"The high goal"

Our Leader says in Science and Health (p. 426): "The discoverer of Christian Science finds the path less difficult when she has the high goal always before her thoughts, than when she counts her footsteps in endeavoring to reach it. When the destination is desirable, expectation speeds our progress. The struggle for Truth makes one strong instead of weak, resting instead of wearying one." While visiting in California during a recent summer, I was on a fruit ranch in a rich valley of the Sierras. The highest peak in sight was so grand and majestic and so near the house, that I expressed a desire to walk over to the foot of it. My son laughed, knowing the distance to be deceiving to sight. A few days later, however, he proposed an automobile ride. After riding for an hour, we found ourselves at the base of the mountain and decided to make the trip to the summit. The ascent was gradual but rather difficult at times.

The road wound in and out around the mountain and canyons and sometimes had a gradual descent before ascending, but eventually always gaining in height. The thought came to me that this trip was a good illustration of the way of the Christian Scientist in working out his salvation from sin, sickness, and all the discords that seemingly beset him along the way. Having the high goal ever before us, I used as a symbol the long pole at the summit of the mountain, which was planted in a stone base and had a large brass ball at its top. Occasionally the traveler would lose sight of this beacon, but remembered that others had traveled the road before him, had overcome all the obstacles, and had reached the goal. Thus Christ Jesus, our Way-shower, has gone before us. He has said, "I am the way, the truth, and the life." This way is safe and sure for all who will follow, and no one need be discouraged along the way, even though temporarily descending, or losing sight of the goal for a time. The guide is at hand: "Lo, I am with you alway." As we lift thought higher and press on, discouragement, with all its attendant errors, disappears and the high goal is reached, even as the traveler reached the summit, keeping the guide in view, which dispelled fear and discouragement when the mountain road seemed difficult. The magnificent views for seventy miles or more in every direction, of mountains and canyons, rivers and lakes, enhanced by the beauty of the setting sun far beyond expectation, more than repaid the traveler for efforts put forth to reach the goal,—an illustration of the Scripture, "Eye hath not seen, nor ear heard, neither have entered into the heart of man, the things which God hath prepared for them that love him."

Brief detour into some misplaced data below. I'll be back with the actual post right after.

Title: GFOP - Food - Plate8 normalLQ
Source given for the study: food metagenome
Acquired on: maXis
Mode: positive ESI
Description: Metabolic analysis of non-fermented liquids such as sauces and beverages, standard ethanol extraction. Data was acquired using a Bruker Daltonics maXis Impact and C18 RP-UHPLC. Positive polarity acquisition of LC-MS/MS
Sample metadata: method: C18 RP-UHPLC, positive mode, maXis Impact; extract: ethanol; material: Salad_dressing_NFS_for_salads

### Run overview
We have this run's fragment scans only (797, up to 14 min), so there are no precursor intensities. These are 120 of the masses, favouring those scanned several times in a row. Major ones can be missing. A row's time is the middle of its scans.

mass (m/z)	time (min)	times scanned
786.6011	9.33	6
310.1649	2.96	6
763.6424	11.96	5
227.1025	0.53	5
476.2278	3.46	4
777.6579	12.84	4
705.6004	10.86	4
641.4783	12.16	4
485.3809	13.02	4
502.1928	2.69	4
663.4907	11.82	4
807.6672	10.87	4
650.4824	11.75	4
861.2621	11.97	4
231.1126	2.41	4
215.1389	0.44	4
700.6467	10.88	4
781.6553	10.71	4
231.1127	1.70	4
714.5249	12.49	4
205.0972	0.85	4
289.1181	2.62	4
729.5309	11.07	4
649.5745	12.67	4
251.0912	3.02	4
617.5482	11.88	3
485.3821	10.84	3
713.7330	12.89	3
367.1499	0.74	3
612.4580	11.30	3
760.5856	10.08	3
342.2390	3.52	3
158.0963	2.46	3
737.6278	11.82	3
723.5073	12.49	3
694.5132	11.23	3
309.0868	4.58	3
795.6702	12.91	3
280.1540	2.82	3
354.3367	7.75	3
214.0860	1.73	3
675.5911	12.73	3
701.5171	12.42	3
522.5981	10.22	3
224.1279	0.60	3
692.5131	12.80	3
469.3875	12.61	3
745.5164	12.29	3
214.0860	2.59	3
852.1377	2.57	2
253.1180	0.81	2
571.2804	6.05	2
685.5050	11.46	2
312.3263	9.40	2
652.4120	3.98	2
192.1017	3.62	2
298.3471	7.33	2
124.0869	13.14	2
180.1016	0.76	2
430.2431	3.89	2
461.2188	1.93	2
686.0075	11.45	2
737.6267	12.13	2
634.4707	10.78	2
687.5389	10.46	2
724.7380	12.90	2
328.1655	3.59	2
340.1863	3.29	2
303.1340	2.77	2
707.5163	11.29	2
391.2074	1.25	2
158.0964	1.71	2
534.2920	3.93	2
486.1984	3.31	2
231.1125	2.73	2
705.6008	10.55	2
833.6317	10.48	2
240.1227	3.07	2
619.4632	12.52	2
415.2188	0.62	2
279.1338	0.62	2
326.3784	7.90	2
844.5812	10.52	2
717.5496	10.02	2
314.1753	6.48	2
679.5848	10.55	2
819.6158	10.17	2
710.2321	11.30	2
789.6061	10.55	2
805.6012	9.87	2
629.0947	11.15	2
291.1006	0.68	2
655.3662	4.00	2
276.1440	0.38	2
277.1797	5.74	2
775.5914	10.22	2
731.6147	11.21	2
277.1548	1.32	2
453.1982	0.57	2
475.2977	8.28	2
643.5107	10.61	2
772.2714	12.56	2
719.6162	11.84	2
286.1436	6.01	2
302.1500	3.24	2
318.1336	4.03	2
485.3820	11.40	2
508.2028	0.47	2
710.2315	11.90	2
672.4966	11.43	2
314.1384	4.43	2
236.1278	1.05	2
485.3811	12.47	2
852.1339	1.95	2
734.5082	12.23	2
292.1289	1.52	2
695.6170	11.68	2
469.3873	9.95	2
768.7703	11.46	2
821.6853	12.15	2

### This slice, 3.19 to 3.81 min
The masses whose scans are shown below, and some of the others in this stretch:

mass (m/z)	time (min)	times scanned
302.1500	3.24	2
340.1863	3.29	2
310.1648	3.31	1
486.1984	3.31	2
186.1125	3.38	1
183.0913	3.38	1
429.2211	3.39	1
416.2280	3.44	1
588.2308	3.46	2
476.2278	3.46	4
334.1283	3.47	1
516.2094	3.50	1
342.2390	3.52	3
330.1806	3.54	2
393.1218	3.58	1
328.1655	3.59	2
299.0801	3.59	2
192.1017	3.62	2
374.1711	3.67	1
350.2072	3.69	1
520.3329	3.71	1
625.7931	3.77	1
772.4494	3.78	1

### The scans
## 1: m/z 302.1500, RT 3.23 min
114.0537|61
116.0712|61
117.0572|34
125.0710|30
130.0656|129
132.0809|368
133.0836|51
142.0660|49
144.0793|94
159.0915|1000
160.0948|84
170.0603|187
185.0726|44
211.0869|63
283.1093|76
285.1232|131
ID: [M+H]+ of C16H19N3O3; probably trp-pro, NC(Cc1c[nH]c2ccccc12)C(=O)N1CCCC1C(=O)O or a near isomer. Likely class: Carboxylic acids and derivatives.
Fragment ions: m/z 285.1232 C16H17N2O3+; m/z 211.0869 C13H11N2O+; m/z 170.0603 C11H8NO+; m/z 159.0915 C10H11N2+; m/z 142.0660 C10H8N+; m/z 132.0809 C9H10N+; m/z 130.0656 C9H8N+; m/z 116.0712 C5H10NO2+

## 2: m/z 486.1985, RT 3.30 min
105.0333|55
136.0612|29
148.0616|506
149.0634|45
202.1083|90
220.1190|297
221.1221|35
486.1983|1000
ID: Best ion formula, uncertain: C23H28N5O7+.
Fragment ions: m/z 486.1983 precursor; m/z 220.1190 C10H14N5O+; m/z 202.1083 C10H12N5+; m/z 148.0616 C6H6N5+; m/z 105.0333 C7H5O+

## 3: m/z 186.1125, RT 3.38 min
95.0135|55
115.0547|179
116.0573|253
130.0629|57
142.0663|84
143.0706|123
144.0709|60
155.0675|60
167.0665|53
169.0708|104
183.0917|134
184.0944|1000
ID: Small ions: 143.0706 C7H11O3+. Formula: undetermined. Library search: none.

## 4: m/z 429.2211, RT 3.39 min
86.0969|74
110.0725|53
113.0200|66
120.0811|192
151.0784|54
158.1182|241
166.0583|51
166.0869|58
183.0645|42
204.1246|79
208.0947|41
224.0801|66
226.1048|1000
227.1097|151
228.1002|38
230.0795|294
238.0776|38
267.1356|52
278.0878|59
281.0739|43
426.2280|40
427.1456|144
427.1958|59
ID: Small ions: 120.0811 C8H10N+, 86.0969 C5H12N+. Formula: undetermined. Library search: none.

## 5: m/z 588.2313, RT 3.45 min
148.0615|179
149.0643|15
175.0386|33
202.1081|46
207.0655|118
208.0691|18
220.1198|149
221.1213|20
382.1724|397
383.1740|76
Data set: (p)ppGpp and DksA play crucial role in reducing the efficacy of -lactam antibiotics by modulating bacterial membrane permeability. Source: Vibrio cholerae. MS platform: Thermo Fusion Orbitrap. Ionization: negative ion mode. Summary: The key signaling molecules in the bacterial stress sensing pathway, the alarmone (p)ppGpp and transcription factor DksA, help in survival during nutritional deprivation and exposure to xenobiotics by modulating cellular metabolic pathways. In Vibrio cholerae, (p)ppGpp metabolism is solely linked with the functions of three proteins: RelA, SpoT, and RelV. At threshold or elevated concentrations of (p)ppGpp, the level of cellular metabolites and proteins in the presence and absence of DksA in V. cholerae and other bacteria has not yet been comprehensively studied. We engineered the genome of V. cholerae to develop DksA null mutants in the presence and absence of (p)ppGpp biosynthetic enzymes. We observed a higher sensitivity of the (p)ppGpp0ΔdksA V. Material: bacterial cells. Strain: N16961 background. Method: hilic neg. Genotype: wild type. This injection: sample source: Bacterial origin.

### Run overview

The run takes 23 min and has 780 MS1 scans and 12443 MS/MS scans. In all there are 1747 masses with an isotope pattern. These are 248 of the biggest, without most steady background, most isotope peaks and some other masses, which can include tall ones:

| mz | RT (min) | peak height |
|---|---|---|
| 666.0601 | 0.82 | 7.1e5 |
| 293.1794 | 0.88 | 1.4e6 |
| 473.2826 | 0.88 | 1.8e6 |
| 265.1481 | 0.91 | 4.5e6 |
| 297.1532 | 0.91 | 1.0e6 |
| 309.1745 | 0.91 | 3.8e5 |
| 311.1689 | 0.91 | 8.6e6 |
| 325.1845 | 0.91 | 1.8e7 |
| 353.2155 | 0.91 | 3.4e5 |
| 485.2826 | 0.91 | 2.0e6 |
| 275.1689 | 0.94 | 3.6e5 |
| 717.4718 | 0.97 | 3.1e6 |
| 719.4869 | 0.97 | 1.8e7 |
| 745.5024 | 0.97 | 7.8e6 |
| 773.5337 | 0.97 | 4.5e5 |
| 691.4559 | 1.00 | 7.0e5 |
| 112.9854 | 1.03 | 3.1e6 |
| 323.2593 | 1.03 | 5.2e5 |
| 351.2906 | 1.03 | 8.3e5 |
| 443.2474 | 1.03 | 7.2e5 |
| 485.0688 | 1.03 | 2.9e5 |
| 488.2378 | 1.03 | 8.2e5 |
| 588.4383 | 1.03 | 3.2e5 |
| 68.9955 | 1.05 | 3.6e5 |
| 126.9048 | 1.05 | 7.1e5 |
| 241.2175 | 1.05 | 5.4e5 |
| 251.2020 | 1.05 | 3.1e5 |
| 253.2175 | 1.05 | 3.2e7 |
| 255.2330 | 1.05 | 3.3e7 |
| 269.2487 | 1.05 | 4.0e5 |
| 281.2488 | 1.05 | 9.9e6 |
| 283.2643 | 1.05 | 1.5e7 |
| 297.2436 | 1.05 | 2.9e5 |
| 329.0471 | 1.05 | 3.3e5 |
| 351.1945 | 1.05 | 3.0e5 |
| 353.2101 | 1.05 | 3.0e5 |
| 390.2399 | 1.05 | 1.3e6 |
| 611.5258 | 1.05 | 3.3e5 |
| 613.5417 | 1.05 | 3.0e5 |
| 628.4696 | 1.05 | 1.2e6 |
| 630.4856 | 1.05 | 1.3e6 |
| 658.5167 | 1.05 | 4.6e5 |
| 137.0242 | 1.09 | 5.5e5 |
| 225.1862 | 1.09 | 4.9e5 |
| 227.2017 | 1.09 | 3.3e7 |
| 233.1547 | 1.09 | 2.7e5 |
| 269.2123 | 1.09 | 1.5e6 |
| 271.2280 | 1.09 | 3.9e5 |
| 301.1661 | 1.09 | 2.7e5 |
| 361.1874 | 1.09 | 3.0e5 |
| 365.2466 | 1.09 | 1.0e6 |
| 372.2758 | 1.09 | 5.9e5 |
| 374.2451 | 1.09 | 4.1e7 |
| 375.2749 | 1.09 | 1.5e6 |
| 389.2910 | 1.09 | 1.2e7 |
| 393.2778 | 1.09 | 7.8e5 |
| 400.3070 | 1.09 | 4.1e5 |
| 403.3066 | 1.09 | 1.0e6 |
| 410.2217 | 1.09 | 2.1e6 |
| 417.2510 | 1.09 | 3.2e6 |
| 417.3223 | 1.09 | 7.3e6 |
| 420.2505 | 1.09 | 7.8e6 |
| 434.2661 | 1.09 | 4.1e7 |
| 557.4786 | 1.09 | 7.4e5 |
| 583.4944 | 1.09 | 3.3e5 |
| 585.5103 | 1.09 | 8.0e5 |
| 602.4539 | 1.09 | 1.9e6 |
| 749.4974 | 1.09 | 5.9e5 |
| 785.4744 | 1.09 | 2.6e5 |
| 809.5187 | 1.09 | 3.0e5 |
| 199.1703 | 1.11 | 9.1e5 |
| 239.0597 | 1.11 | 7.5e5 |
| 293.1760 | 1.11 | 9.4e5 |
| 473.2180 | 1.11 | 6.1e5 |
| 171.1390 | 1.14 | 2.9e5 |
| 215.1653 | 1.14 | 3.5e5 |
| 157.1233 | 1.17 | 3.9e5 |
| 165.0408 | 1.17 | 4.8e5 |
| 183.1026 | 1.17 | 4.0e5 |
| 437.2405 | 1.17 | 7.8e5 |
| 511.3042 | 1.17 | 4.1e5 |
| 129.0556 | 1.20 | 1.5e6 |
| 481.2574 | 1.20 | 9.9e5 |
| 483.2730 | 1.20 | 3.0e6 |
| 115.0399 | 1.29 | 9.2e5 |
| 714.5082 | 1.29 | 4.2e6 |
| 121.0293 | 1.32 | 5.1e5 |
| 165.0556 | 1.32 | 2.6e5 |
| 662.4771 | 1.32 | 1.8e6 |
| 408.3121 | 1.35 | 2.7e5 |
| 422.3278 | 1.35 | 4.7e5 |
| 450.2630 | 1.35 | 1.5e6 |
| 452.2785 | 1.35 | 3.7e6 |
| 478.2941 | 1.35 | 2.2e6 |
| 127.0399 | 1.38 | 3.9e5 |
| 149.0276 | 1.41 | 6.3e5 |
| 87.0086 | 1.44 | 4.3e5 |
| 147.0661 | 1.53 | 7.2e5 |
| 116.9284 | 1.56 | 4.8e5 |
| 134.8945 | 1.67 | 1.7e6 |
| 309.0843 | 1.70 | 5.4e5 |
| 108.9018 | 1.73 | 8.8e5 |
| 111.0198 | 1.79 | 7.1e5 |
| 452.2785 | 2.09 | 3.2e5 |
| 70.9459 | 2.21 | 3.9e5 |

"Faithful in that which is least"
March 20, 1920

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